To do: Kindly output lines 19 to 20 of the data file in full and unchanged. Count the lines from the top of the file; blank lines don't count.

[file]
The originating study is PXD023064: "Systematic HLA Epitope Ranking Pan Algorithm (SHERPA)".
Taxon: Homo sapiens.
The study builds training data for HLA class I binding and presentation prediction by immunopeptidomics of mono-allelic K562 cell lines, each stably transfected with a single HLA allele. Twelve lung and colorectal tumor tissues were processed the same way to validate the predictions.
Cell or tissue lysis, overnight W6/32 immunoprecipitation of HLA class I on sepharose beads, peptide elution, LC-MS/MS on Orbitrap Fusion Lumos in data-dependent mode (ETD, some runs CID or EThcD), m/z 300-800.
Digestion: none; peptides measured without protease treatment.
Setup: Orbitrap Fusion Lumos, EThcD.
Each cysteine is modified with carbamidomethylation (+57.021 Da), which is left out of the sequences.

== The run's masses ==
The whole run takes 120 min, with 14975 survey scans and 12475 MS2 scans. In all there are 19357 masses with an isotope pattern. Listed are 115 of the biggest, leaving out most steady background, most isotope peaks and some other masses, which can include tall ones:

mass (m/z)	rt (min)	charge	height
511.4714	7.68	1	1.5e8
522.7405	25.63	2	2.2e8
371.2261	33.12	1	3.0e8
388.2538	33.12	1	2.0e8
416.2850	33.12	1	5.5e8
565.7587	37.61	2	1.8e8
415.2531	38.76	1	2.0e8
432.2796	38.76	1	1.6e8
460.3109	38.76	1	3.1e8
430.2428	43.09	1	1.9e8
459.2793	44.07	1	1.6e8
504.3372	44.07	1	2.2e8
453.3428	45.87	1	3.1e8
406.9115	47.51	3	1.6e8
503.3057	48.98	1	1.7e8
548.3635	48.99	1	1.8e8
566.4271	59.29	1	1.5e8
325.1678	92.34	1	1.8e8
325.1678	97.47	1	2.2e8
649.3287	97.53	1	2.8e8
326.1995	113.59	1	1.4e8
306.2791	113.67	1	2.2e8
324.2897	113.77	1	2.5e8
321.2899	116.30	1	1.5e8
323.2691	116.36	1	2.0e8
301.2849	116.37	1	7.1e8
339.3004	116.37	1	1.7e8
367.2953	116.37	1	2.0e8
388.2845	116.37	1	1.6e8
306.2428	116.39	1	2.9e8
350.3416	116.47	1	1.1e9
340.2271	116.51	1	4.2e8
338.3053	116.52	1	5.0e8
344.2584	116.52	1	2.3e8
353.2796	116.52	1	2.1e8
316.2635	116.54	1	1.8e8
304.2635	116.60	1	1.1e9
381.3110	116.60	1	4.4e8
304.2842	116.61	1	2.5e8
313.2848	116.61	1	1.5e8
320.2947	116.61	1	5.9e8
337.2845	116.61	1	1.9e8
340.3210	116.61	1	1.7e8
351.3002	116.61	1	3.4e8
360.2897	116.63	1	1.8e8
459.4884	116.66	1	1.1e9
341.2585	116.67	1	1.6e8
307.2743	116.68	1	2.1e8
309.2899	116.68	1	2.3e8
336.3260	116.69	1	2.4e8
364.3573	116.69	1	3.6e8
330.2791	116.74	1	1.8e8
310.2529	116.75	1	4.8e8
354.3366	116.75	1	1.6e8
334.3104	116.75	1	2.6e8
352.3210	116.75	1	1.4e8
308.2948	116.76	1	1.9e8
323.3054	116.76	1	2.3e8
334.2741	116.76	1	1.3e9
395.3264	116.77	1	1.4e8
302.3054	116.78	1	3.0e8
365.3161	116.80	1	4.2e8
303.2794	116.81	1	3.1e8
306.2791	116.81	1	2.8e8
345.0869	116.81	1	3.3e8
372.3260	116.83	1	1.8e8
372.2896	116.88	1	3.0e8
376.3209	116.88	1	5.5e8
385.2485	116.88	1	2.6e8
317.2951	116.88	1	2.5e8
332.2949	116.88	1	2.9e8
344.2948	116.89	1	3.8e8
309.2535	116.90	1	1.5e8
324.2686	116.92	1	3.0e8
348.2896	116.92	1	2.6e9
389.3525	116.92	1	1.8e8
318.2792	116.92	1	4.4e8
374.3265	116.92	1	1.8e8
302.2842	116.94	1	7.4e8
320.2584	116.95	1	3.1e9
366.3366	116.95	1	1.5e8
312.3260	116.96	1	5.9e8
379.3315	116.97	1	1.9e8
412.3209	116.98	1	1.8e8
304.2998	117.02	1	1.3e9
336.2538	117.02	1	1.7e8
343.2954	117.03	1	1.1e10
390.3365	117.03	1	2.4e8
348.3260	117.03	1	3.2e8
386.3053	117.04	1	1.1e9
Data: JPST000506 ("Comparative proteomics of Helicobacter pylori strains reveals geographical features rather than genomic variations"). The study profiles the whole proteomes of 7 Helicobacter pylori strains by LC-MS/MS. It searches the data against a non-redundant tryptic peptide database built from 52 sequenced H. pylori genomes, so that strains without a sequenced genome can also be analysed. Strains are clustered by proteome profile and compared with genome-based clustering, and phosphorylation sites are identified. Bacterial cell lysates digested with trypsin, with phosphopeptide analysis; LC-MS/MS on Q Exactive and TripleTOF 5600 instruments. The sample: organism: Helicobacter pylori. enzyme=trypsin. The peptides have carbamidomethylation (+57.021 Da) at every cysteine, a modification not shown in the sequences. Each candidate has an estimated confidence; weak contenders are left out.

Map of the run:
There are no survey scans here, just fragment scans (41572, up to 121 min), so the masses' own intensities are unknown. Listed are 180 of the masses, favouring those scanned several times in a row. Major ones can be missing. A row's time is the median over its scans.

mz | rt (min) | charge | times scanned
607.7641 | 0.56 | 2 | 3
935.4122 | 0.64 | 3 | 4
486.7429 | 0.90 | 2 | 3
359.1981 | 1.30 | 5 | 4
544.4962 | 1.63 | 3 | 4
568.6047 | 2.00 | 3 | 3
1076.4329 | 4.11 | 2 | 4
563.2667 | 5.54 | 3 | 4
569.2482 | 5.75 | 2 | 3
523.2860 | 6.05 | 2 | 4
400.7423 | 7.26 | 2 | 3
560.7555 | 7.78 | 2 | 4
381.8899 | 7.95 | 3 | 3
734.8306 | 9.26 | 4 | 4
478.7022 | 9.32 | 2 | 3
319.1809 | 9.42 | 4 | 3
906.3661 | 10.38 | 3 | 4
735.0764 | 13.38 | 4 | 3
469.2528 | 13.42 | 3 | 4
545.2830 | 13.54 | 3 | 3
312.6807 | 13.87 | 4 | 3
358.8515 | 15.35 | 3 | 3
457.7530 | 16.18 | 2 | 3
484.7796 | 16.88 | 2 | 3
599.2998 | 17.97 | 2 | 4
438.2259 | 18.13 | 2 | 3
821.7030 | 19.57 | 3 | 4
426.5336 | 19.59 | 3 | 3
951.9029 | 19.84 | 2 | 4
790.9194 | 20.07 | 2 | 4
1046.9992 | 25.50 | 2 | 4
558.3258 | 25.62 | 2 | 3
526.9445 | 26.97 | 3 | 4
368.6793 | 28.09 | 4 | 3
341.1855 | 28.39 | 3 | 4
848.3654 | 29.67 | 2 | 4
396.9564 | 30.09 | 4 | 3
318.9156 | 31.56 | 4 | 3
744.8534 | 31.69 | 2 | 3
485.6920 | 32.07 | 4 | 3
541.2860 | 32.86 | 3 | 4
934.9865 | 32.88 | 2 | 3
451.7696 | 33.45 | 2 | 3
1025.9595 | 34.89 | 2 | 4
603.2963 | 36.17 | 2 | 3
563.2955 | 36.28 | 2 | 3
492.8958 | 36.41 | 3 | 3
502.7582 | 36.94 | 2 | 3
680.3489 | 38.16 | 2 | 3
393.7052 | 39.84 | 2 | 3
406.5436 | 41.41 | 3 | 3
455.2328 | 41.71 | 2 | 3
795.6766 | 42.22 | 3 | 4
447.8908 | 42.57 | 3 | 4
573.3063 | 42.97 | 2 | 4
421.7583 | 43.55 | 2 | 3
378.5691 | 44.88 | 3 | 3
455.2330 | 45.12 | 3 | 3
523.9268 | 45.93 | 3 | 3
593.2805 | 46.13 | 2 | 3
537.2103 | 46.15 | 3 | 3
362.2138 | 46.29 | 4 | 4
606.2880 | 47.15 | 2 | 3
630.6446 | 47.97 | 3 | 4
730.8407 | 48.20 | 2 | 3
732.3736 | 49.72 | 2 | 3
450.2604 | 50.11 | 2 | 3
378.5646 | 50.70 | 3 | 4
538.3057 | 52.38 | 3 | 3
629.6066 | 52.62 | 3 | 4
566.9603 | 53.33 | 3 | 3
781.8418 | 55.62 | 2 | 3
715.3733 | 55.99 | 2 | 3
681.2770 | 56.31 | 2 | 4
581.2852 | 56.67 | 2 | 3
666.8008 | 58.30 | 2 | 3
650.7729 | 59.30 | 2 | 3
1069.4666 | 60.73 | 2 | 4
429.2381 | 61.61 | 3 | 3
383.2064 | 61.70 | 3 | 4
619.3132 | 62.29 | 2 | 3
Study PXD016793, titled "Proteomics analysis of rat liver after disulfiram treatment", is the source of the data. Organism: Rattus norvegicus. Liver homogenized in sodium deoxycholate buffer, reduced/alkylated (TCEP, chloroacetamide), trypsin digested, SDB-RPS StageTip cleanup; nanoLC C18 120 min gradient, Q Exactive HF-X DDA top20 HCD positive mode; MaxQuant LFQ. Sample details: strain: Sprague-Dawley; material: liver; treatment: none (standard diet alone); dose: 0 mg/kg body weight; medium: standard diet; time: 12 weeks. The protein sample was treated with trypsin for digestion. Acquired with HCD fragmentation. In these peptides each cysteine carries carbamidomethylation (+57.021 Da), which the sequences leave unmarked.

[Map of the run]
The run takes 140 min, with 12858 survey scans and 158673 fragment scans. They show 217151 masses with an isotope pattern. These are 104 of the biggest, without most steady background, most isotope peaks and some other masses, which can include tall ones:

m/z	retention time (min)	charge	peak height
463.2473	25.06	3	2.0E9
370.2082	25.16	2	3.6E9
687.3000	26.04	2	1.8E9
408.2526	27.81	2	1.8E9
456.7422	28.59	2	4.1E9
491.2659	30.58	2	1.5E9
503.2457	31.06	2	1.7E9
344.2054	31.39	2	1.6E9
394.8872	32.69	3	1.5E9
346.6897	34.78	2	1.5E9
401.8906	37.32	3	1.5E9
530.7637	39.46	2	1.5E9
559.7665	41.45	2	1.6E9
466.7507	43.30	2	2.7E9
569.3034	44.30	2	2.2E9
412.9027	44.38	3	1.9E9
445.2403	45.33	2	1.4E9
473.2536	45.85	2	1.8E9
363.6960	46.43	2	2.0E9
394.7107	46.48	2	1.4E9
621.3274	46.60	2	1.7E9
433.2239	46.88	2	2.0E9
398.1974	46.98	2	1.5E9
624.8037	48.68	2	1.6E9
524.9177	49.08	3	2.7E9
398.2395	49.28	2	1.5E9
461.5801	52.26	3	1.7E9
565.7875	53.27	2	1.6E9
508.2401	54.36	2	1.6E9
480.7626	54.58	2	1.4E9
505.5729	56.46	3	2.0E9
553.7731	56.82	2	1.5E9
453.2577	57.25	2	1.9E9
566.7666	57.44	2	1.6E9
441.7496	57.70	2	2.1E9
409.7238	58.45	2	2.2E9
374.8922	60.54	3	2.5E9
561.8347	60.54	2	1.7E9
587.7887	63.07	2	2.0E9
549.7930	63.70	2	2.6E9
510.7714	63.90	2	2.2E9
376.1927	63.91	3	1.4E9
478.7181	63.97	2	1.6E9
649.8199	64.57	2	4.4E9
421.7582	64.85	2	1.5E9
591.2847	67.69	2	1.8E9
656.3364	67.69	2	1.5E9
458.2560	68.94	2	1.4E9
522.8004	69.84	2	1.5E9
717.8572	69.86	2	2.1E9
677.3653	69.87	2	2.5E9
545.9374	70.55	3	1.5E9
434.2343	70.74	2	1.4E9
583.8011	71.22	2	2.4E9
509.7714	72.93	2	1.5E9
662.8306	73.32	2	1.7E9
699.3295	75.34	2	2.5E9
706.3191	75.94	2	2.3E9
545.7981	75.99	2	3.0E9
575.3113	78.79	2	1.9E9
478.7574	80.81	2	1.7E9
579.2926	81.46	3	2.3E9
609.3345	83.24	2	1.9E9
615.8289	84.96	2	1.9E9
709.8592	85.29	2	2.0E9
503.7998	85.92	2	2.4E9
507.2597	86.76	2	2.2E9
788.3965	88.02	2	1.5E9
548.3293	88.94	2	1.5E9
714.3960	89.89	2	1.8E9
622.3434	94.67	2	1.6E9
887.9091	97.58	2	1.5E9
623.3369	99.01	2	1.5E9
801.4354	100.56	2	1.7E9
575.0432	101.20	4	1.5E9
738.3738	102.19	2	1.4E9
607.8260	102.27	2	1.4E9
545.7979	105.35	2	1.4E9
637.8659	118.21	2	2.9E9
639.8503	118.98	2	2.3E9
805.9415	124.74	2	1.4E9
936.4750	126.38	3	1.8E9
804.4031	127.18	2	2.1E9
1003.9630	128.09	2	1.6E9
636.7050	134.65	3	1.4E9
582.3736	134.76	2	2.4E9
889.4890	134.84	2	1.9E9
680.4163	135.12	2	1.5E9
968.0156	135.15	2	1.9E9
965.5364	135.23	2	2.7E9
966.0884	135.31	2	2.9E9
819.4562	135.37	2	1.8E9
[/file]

460.3109	38.76	1	3.1e8
430.2428	43.09	1	1.9e8